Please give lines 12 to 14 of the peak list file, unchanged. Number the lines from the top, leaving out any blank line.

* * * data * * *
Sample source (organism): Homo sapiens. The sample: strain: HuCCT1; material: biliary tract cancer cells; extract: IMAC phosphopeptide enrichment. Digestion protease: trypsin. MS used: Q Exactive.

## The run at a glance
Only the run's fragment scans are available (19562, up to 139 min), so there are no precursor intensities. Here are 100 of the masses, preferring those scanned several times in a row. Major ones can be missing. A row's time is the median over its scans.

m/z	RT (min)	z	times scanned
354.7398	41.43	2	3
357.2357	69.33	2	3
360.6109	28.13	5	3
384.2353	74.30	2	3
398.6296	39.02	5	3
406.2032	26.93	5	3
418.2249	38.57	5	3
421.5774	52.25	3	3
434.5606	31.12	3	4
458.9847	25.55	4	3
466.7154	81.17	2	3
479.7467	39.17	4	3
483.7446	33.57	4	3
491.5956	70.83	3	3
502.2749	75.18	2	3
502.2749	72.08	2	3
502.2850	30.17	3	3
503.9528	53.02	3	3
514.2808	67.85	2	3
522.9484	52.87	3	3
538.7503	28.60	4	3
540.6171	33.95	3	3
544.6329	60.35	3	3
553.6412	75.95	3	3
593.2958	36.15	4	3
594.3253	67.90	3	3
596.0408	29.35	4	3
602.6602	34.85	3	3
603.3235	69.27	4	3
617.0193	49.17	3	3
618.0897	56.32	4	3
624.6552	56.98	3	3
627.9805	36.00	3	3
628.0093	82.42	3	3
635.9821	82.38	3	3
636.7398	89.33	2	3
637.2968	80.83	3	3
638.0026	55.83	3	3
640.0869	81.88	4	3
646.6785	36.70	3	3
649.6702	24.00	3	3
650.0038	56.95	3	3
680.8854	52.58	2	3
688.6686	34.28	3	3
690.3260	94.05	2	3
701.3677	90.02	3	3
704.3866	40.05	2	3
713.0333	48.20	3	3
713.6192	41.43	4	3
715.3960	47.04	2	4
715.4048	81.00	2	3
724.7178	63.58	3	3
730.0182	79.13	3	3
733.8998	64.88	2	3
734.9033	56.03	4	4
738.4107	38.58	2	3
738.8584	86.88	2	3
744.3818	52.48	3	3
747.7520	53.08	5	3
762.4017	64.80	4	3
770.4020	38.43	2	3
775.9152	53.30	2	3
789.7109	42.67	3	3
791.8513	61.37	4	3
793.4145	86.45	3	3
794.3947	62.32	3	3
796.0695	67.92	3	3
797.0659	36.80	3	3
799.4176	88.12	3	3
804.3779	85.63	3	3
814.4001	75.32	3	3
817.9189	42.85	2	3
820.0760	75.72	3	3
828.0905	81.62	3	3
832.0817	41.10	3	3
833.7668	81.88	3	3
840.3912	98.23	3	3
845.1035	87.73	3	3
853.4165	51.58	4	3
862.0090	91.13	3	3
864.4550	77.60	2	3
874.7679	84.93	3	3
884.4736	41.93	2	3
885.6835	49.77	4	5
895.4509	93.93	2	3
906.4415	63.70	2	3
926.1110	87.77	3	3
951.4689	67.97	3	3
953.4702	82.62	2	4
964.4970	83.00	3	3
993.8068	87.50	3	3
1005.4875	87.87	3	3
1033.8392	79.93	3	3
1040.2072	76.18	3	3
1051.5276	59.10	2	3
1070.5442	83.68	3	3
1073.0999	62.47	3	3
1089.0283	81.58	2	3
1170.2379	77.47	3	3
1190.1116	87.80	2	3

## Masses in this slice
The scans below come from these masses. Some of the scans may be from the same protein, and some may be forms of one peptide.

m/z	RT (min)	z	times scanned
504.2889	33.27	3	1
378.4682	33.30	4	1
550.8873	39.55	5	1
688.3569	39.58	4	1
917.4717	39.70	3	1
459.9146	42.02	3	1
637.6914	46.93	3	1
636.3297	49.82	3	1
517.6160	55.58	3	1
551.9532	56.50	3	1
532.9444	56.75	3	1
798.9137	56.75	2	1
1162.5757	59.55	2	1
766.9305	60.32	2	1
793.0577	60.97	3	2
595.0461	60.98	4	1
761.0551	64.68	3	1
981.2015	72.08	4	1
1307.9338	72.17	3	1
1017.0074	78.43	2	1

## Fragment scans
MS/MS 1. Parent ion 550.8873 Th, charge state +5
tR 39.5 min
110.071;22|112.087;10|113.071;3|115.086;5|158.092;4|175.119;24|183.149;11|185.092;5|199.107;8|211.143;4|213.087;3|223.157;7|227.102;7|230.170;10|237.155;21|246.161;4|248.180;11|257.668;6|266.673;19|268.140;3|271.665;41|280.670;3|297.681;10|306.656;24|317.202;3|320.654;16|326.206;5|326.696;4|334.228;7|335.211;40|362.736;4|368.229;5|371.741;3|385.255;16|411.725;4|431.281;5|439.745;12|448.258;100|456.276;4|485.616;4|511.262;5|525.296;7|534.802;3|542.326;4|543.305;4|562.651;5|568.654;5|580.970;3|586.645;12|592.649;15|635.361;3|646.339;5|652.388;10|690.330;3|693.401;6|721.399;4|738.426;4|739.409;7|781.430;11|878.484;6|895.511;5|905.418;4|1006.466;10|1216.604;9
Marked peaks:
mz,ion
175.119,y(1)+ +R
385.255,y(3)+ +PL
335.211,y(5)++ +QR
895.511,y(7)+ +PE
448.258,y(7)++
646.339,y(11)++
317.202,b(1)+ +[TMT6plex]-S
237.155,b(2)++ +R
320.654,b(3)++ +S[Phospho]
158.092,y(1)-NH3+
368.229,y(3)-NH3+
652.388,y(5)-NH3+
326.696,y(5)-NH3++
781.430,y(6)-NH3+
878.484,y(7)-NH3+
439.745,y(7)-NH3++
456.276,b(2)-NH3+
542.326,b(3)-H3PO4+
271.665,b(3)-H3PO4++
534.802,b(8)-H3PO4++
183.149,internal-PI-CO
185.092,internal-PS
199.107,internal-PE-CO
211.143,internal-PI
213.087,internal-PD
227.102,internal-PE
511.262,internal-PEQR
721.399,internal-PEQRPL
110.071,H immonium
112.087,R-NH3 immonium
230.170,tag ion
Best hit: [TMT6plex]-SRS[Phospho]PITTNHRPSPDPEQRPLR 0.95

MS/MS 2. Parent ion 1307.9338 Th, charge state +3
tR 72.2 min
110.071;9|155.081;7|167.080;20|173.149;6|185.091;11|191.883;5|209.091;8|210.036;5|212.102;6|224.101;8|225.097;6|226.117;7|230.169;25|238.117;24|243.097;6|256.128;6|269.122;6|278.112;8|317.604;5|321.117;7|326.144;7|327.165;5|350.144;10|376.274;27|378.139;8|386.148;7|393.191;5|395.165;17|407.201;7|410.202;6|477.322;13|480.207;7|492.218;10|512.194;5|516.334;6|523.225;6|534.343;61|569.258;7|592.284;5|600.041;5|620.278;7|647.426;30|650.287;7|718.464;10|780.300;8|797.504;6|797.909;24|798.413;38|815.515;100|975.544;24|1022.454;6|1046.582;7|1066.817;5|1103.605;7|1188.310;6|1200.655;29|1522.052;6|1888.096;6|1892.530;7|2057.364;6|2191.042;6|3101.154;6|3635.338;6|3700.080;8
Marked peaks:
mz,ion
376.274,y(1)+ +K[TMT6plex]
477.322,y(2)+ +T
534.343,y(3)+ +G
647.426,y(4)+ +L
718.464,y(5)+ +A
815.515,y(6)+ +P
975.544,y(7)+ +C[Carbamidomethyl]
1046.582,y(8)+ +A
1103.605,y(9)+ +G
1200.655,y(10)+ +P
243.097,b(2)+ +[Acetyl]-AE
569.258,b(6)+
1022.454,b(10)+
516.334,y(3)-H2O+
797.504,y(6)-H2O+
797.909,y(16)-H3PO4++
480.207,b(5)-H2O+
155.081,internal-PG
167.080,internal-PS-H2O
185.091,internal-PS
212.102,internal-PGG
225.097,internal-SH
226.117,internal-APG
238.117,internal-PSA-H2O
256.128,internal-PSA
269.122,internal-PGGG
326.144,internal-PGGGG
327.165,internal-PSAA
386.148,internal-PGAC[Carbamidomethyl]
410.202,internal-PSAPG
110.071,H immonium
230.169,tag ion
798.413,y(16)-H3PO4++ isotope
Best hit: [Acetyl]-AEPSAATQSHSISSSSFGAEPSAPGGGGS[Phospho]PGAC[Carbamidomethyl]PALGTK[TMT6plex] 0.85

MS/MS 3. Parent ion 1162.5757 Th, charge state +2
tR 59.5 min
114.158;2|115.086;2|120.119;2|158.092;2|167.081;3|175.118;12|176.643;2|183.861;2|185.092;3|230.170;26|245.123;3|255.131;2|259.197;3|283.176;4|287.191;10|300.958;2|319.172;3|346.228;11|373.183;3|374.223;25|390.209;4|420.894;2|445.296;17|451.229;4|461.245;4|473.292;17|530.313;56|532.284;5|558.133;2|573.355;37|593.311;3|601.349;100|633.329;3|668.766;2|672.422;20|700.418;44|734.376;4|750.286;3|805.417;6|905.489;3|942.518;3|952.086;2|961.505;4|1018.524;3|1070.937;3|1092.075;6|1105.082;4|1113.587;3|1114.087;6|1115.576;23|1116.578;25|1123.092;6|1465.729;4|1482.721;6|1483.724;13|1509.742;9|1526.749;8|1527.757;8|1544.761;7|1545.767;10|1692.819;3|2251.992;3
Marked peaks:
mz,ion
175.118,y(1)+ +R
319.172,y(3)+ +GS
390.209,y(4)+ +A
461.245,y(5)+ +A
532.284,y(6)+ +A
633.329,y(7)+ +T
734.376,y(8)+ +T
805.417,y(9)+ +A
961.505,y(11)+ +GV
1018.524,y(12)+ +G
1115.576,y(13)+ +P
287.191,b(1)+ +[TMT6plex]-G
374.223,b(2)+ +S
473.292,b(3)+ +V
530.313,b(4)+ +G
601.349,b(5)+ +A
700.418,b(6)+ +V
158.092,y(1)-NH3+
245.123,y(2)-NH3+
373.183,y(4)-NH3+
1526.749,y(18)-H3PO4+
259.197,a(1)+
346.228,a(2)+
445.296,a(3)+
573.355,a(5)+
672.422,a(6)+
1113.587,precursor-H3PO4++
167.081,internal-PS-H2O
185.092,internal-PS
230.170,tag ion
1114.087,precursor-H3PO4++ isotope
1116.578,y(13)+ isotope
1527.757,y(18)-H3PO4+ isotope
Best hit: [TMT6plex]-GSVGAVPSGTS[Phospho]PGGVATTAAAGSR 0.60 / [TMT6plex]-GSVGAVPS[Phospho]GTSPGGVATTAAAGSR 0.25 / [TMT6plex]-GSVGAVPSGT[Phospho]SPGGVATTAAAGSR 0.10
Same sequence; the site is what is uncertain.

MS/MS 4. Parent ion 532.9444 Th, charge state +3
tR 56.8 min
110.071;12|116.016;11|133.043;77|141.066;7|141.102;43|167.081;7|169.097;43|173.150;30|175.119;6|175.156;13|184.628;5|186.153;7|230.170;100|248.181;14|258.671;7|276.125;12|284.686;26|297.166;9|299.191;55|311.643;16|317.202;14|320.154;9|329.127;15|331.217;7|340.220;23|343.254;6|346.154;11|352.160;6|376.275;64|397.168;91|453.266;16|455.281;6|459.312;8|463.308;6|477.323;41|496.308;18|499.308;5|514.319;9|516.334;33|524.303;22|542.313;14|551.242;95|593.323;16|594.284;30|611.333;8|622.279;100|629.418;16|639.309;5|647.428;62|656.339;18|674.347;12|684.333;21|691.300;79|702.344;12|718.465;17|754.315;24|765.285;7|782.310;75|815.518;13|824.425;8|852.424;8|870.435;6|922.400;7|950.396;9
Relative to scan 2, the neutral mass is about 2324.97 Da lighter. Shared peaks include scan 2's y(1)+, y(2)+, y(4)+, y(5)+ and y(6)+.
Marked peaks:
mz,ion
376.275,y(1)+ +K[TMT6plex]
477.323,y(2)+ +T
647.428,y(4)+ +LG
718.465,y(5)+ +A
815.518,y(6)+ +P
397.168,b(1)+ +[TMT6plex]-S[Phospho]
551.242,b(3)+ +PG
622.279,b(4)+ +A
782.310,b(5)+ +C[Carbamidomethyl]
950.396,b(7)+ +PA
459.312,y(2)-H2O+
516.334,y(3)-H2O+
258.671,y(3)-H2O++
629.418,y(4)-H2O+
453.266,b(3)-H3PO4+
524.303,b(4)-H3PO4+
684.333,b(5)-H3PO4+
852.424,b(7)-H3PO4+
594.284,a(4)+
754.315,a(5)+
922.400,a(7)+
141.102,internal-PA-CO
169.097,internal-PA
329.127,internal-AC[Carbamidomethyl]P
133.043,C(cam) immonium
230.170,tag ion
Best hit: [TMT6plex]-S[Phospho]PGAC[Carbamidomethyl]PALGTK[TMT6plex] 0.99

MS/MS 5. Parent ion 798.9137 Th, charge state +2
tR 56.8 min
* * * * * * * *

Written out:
421.5774	52.25	3	3
434.5606	31.12	3	4
458.9847	25.55	4	3